The Institute ceased its activity and the charity was dissolved at the end of April 2013 This is a copy of the NEICE website active at that date
Ordinary Theology Project
NEICE 1981 – 2013
The Institute ceased its activity and the charity was dissolved at the end of April 2013
This is a copy of the NEICE website active at that date
Exploring Ordinary Theology: A Research Project
This scheme of research comprises an in-depth study of the religious beliefs of adults who have received no formal, academic theological training, and of the unbelief of those whose background is similarly (from an academic perspective) ‘non-theological’. The major dimension of the project is a careful analysis and critique of these beliefs of ‘ordinary people’ from a theological perspective, with an eye to providing practical insights for those engaged in Christian mission and ministry in our society.
“If theology is what goes on in people’s lives, we know amazingly little about Christian theology”
Professor John Hull
NEICE Symposium, July 1996
‘Applied’, ‘pastoral’ and ‘practical’ theology, subject areas which inform the tasks of Christian education, preaching and mission, must take note of the ordinary language and logic of the religious believer and of those who reject religious belief. The communication of the Christian gospel in the contemporary context is greatly hindered because we do not take seriously enough: (a) the everyday theology of ordinary adult Christian believers, both that which is explicitly articulated and that which is more implicit and inarticulate, and (b) the nature and structure of beliefs about Christianity held by non-believers.
Those who are engaged in Christian education, apologetics and evangelism, as well as those involved in the Church’s pastoral ministry, need to know far more than they often currently do about the beliefs held by the adults for whom they exercise this ministry of teaching and care, and the ways in which they reason about religious and theological matters. The present research project is designed to meet this need.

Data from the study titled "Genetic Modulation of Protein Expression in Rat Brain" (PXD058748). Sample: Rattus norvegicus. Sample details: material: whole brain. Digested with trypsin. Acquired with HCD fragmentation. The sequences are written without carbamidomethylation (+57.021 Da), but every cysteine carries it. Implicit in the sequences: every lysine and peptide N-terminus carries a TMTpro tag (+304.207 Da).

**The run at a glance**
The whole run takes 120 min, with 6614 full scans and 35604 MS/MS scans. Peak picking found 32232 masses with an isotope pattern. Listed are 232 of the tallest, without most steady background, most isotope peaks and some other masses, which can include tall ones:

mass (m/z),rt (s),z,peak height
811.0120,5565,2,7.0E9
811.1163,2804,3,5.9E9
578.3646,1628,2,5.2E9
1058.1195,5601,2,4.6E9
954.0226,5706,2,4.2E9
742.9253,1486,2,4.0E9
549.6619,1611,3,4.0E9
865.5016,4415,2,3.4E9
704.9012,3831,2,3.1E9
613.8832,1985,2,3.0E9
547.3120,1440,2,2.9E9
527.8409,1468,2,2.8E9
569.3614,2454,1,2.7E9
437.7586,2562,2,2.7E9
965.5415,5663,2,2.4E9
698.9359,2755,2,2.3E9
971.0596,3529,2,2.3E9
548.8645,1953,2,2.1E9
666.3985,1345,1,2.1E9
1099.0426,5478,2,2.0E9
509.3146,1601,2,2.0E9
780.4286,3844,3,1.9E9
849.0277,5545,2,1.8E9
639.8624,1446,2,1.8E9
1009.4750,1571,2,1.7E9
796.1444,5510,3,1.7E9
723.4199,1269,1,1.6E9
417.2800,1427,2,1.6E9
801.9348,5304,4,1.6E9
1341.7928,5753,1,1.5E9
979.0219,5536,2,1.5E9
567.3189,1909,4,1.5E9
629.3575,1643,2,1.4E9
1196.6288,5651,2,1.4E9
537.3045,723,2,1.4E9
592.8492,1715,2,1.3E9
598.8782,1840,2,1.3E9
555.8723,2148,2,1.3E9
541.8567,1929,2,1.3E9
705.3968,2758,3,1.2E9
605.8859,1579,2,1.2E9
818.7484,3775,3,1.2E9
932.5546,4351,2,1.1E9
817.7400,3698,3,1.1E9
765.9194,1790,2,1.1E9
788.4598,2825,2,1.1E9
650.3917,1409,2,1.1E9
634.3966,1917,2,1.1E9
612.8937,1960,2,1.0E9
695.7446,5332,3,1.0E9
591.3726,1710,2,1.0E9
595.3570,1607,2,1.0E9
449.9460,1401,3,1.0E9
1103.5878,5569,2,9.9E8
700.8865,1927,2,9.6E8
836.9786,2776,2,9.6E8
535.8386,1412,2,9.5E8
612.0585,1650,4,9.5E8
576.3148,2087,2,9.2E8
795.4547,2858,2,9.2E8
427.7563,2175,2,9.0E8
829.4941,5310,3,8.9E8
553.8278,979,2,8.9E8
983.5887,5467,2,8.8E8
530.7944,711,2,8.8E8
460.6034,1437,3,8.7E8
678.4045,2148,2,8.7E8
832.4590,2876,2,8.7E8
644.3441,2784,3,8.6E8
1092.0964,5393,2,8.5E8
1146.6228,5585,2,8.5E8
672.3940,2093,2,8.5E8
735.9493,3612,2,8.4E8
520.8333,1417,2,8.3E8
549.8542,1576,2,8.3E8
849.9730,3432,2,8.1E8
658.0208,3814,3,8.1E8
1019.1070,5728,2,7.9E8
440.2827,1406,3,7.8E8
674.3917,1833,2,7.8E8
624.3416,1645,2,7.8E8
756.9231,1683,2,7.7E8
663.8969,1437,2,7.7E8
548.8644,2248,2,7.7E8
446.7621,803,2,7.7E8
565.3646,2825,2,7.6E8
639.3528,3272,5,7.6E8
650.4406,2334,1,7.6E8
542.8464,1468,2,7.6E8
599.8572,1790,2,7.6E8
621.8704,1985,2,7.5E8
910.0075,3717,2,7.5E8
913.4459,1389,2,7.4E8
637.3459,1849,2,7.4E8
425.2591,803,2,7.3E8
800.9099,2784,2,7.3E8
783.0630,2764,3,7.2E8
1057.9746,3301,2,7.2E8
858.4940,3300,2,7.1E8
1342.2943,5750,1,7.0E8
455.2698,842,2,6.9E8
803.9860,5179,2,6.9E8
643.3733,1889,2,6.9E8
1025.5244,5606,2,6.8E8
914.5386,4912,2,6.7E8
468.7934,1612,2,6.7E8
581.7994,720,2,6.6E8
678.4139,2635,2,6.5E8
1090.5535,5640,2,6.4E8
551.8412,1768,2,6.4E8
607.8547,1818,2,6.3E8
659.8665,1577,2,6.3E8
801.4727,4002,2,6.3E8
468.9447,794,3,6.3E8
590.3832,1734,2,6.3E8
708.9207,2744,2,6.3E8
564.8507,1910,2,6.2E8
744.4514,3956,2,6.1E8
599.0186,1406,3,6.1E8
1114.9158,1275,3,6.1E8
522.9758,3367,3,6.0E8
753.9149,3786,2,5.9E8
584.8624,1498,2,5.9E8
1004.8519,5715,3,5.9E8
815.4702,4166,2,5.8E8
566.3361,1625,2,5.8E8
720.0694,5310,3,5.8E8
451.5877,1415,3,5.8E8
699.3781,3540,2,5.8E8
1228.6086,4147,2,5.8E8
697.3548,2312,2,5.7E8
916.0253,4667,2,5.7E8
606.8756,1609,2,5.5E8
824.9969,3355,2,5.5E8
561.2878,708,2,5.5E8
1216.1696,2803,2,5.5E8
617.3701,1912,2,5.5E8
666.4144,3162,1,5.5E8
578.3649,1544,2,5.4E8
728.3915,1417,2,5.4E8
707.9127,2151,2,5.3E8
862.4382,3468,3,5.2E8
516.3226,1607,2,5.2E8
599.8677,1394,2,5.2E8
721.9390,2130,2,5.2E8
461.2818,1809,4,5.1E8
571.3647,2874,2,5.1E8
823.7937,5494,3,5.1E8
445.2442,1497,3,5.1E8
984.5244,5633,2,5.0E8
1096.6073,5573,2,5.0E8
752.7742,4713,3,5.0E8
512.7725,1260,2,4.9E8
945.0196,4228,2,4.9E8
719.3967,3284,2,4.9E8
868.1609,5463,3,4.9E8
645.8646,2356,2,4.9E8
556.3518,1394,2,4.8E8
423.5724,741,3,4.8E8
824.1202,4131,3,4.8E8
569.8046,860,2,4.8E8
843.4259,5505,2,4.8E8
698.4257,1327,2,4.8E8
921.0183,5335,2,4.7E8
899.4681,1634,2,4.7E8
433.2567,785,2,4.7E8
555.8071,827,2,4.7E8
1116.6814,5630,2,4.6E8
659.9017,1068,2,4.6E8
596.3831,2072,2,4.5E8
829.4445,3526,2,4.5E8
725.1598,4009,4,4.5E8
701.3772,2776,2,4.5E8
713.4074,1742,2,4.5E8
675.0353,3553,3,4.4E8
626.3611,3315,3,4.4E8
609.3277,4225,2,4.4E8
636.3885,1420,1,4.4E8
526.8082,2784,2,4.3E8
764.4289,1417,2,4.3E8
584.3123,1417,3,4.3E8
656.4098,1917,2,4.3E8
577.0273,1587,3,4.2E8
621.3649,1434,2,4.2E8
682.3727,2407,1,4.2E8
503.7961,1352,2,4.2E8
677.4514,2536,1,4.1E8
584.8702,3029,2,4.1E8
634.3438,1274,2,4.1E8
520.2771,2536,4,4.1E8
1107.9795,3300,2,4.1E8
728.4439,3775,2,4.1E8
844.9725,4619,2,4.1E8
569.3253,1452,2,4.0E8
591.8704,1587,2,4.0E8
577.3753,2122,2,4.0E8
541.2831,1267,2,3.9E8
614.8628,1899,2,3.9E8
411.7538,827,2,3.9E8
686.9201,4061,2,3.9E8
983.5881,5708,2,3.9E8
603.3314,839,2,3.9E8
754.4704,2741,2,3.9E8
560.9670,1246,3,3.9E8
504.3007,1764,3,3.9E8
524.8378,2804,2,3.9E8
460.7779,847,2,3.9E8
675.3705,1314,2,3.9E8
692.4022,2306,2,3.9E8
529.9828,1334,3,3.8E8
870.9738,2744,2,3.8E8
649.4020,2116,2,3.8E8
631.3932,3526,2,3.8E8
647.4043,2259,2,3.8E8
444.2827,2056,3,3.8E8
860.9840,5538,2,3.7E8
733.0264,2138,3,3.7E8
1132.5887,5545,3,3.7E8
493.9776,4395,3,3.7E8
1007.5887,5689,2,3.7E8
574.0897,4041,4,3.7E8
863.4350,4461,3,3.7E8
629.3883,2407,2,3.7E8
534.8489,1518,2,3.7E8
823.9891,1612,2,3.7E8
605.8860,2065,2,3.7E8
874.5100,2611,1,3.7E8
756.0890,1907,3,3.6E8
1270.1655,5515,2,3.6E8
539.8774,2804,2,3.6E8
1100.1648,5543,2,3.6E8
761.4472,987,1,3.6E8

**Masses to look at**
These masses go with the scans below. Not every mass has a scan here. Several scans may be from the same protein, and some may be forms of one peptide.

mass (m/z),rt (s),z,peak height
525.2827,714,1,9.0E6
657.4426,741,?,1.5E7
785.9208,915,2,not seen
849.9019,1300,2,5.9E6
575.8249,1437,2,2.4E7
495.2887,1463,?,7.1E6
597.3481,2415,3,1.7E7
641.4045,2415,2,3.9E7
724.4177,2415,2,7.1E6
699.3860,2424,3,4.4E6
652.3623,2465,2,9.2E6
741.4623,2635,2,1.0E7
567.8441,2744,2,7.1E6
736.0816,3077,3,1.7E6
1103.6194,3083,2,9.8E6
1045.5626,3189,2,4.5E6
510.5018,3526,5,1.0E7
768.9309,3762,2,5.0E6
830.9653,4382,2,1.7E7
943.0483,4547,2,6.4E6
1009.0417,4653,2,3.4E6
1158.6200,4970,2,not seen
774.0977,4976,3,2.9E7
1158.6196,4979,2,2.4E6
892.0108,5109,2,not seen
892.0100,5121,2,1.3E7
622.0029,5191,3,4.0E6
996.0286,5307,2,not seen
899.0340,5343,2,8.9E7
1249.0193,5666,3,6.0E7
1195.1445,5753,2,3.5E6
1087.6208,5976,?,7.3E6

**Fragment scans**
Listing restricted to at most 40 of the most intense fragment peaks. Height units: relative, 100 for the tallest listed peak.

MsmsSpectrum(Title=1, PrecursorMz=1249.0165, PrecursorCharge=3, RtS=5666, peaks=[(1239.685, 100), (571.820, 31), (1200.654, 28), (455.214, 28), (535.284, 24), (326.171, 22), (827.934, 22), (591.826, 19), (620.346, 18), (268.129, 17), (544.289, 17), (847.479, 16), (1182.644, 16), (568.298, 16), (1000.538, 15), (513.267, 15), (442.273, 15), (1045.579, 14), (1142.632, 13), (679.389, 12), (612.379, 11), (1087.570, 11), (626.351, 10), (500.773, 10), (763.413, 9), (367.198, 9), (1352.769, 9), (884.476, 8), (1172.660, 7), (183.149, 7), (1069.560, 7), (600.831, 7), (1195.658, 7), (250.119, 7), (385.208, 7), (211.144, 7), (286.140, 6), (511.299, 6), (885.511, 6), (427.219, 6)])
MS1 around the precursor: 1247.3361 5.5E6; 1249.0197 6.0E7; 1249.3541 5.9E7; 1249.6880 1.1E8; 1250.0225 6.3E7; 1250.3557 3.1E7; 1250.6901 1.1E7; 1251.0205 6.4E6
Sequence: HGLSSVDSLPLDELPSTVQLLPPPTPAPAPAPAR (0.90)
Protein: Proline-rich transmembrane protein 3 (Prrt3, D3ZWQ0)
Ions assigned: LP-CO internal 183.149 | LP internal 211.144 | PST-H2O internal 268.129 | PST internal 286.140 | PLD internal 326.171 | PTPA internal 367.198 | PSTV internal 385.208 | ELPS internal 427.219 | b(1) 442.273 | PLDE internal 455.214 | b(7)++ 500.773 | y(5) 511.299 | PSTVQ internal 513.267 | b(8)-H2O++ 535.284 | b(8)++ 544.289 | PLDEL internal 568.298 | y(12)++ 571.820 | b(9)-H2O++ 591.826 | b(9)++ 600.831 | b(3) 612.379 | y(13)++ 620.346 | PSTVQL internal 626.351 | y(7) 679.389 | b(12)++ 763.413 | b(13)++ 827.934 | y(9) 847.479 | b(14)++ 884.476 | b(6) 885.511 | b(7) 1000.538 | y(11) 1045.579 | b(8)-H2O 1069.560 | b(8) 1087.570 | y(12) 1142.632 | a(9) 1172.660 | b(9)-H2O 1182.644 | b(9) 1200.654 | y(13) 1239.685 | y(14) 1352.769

The overwhelming majority of contemporary ‘God-talkers’ have not studied theology formally; but if they speak and think about God with any seriousness at all, they are inevitably engaged in doing their own theology. This is because theology is essentially the attempt to speak reflectively of the divine. ‘Ordinary theology’ is an appropriate term for the articulation of ordinary people’s religious understanding. This is itself grounded in a less articulate and more inchoate ‘subterranean theology’ (David Martin’s phrase), and in an even more fundamental complex of religious attitudes, values, commitments, experiences and practices. A proper study of religious believing must also include an examination of these less manifest faith foundations.
Research into ordinary theology is a multi-disciplinary task. It can be adequately tackled only by drawing on the theoretical insights, empirical data and practical conclusions of a number of subject-areas and forms of knowledge. This research project therefore draws on studies undertaken from a variety of perspectives (theological, philosophical and social-scientific) relevant to the theme. Two areas of original research are of particular importance:
(a) Theological and Philosophical Analysis
Undergirding this project is the conviction that the ordinary theology of adult believers (and the ‘atheology’ of non-believers) deserves the same careful analysis and critique as that which is routinely given to the reflections of professional theologians and scholarly critics of theology. Only by taking people’s theology that seriously can we discover what ordinary people really believe and why, and evaluate the strengths and weaknesses of the content and form of their believing. The fact that ordinary theology is usually not well formulated is not an adequate excuse for ignoring it. The theological and philosophical analysis of ordinary theology forms the major part of this study. It involves the careful description and unpacking of the language and forms of argument that people use when speaking of God and religion (essentially a philosophical task). It also includes the evaluation of such beliefs from the standpoint, and using the resources, of systematic Christian theology, as well as by employing the tools of the philosopher.